for the Palestine Authority if it persists with its U.N. initiative.
Susan Rice, U.S. ambassador to the U.N., warned that there was `no
greater threat` to U.S. funding of the U.N. `than the prospect of
Palestinian statehood being endorsed by member states,` The (London)
Daily Telegraph reports. Israel`s new U.N. Ambassador, Ron Prosor,
informed the Israeli press that U.N. recognition `would lead to violence
and war.`

The U.N. would presumably recognize Palestine in the internationally
accepted borders, including the Golan Heights, West Bank and Gaza. The
heights were annexed by Israel in December 1981, in violation of U.N.
Security Council orders.

In the West Bank, the settlements and acts to support them are clearly
in violation of international law, as affirmed by the World Court and
the Security Council.

In February 2006, the U.S. and Israel imposed a siege in Gaza after the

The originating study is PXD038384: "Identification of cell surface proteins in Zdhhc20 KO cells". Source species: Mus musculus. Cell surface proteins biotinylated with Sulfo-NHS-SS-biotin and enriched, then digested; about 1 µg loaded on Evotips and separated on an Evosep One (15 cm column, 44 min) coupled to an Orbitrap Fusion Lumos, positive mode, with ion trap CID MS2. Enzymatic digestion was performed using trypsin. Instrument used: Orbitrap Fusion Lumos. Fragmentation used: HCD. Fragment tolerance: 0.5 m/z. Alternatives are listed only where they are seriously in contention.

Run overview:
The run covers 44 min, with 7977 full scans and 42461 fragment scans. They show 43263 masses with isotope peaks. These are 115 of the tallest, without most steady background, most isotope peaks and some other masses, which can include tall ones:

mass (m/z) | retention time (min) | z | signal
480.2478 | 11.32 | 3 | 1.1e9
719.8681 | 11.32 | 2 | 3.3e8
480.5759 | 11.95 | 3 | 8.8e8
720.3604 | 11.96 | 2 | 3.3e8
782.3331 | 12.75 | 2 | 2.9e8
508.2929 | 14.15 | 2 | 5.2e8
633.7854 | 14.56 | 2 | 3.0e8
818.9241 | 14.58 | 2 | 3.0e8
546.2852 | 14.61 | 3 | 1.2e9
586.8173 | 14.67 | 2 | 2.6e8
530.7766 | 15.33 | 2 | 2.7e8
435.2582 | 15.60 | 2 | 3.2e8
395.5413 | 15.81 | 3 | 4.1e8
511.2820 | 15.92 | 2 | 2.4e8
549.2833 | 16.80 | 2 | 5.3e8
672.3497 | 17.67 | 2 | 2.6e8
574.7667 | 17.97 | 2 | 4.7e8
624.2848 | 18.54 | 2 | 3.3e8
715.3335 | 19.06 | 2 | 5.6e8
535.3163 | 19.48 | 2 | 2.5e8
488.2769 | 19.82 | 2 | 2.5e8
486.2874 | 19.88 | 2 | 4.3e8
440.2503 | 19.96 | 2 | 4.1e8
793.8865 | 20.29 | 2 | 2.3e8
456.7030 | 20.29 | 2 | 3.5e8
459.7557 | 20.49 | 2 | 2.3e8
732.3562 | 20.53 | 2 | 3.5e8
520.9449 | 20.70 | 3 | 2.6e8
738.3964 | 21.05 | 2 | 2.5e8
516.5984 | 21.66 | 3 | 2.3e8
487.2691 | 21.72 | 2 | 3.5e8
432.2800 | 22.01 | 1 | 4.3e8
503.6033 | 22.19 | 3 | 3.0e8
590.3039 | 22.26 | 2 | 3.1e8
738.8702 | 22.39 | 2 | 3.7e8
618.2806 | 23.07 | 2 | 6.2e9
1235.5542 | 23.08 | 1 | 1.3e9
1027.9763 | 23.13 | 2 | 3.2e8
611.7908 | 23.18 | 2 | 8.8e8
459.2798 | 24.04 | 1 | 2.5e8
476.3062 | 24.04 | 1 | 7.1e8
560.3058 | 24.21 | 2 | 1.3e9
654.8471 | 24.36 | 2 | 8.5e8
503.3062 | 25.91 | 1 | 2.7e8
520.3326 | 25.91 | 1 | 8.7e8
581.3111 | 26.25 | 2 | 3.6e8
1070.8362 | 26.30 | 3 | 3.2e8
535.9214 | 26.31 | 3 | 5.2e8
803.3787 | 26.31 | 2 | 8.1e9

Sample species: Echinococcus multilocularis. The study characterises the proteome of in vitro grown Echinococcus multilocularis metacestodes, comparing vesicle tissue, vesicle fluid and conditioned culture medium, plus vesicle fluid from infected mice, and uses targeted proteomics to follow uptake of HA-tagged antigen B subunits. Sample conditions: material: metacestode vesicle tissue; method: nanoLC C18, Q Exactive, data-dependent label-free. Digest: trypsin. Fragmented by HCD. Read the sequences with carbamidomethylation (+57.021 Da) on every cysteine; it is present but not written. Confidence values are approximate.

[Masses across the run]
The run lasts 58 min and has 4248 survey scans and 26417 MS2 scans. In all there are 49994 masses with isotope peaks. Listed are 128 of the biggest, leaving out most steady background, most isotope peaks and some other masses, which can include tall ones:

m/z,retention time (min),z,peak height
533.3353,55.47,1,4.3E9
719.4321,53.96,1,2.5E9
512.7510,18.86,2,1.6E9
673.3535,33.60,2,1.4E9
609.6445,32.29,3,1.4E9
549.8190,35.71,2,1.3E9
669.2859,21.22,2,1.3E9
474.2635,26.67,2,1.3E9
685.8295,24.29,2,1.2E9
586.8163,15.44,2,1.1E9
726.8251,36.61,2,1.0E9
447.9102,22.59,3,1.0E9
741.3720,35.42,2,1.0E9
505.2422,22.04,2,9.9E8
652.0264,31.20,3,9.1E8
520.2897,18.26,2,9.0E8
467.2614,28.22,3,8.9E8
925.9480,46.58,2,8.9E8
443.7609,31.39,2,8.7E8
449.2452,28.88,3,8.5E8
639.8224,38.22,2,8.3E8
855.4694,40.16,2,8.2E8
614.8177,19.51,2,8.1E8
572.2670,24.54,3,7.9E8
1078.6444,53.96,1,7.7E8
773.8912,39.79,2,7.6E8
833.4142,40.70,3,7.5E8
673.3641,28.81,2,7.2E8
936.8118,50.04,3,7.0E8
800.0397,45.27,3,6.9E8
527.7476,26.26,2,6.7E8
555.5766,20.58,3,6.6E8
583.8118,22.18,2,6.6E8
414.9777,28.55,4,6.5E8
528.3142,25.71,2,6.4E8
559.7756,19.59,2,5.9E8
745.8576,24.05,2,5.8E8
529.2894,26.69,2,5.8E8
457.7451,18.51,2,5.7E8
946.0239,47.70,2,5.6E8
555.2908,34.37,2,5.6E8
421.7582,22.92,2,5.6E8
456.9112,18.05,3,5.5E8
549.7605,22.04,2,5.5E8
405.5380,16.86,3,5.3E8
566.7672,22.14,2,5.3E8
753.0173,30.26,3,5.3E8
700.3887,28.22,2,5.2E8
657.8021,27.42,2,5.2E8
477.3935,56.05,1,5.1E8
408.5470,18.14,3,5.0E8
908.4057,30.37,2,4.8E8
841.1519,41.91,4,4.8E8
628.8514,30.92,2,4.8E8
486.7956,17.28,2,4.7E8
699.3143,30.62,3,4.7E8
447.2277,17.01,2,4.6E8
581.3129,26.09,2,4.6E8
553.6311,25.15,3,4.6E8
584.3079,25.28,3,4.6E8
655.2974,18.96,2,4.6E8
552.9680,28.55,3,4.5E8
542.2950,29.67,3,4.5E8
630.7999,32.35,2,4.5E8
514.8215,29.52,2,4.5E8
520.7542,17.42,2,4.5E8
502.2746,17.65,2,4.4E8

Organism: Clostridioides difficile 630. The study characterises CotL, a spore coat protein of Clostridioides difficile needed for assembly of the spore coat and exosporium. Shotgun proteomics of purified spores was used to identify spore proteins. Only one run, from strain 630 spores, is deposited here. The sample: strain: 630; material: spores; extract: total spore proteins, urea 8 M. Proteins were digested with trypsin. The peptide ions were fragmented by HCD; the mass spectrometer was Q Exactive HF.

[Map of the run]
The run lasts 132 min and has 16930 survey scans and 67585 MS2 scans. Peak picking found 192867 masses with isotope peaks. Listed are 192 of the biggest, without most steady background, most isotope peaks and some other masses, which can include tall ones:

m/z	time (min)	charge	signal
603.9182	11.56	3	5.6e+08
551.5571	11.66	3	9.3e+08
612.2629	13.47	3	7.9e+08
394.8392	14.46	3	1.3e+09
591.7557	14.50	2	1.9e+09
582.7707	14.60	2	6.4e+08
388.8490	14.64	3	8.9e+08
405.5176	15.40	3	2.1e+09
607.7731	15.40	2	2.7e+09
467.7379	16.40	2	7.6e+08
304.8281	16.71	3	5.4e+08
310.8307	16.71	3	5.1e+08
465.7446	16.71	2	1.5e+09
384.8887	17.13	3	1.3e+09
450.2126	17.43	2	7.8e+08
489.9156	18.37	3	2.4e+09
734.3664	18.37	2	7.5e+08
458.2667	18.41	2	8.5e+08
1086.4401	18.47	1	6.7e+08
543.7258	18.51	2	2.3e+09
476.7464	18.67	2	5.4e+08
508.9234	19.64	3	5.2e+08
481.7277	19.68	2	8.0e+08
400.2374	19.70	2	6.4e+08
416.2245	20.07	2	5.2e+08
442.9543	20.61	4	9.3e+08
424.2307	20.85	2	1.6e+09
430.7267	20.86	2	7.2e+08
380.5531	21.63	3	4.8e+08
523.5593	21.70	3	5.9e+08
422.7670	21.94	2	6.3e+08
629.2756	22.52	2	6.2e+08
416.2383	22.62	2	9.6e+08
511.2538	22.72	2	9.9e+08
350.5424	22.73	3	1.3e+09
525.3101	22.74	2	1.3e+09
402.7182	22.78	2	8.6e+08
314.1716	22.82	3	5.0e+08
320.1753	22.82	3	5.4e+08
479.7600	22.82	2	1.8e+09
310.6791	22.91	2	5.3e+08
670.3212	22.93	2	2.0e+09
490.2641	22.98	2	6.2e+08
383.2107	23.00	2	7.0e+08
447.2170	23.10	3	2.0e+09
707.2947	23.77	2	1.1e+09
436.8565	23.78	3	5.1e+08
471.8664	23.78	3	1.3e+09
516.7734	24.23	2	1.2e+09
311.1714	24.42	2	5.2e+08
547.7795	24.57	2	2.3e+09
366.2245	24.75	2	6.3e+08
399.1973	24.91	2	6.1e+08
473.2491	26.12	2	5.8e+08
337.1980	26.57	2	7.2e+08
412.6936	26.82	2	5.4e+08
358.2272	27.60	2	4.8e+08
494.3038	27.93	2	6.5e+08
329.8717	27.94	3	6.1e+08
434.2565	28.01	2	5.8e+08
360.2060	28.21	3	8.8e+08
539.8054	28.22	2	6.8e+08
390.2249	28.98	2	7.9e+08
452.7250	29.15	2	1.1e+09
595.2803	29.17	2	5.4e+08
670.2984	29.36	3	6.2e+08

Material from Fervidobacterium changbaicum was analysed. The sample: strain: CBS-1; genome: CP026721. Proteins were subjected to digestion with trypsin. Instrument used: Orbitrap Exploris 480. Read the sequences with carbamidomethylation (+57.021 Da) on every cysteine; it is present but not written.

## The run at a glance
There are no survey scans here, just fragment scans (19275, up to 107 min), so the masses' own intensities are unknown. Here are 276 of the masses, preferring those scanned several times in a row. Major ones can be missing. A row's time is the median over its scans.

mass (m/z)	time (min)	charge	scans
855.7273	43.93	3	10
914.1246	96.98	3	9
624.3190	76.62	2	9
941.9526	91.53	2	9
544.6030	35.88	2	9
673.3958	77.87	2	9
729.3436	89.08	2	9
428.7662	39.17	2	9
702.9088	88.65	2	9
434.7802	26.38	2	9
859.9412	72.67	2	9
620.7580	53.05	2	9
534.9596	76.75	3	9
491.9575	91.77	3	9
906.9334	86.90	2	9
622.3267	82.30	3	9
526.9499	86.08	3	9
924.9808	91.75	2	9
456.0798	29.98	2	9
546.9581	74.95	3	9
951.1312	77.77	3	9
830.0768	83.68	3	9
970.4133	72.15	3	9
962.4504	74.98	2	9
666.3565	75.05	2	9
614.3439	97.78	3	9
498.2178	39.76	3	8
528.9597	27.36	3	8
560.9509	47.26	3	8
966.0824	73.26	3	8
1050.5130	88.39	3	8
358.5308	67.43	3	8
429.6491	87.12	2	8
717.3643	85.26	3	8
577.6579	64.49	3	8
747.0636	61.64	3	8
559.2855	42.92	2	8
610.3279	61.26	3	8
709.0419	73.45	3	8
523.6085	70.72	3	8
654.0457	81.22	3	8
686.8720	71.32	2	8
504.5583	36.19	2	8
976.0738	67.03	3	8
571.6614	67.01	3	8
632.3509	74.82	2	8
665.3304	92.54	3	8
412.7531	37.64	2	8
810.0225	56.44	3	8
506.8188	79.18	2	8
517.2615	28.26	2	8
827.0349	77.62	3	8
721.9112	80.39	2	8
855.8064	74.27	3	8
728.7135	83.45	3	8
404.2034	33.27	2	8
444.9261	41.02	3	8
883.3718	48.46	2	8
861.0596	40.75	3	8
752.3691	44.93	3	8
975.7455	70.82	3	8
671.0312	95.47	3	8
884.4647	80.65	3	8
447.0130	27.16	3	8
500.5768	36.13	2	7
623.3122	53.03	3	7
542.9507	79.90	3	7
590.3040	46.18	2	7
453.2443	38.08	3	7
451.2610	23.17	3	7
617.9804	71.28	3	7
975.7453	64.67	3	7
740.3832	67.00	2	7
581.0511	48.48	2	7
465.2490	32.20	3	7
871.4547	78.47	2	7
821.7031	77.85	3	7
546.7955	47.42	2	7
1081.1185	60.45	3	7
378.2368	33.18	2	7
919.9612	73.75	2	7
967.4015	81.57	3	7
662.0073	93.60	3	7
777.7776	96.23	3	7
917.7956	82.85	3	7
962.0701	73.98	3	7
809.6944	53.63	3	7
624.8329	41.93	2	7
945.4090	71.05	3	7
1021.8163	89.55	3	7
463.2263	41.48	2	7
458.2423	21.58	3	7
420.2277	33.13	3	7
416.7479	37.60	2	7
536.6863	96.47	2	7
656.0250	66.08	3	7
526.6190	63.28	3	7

`wrong side` Hamas won elections in Palestine, recognized as free
and fair. The siege became much harsher in June 2007 after the failure
of a U.S.-backed military coup to overthrow the elected government.

In June 2010, the siege of Gaza was condemned by the International
Committee of the Red Cross which rarely issues such reports as
`collective punishment imposed in clear violation` of international
humanitarian law. The BBC reported that the ICRC `paints a bleak picture
of conditions in Gaza: hospitals short of equipment, power cuts lasting
hours each day, drinking water unfit for consumption,` and the
population of course imprisoned.

The criminal siege extends the U.S.-Israeli policy since 1991 of
separating Gaza from the West Bank, thus ensuring that any eventual
Palestinian state would be effectively contained within hostile powers
Israel and the Jordanian dictatorship. The Oslo Accords, signed by
Israel and the Palestine Liberation Organization in 1993, proscribe
separating Gaza from the West Bank.

A more immediate threat facing U.S.-Israeli rejectionism is the Freedom
Flotilla that seeks to challenge the blockade of Gaza by bringing
letters and humanitarian aid. In May 2010, the last such attempt led to
an attack by Israeli commandoes in international waters a major crime
in itself in which nine passengers were killed, actions bitterly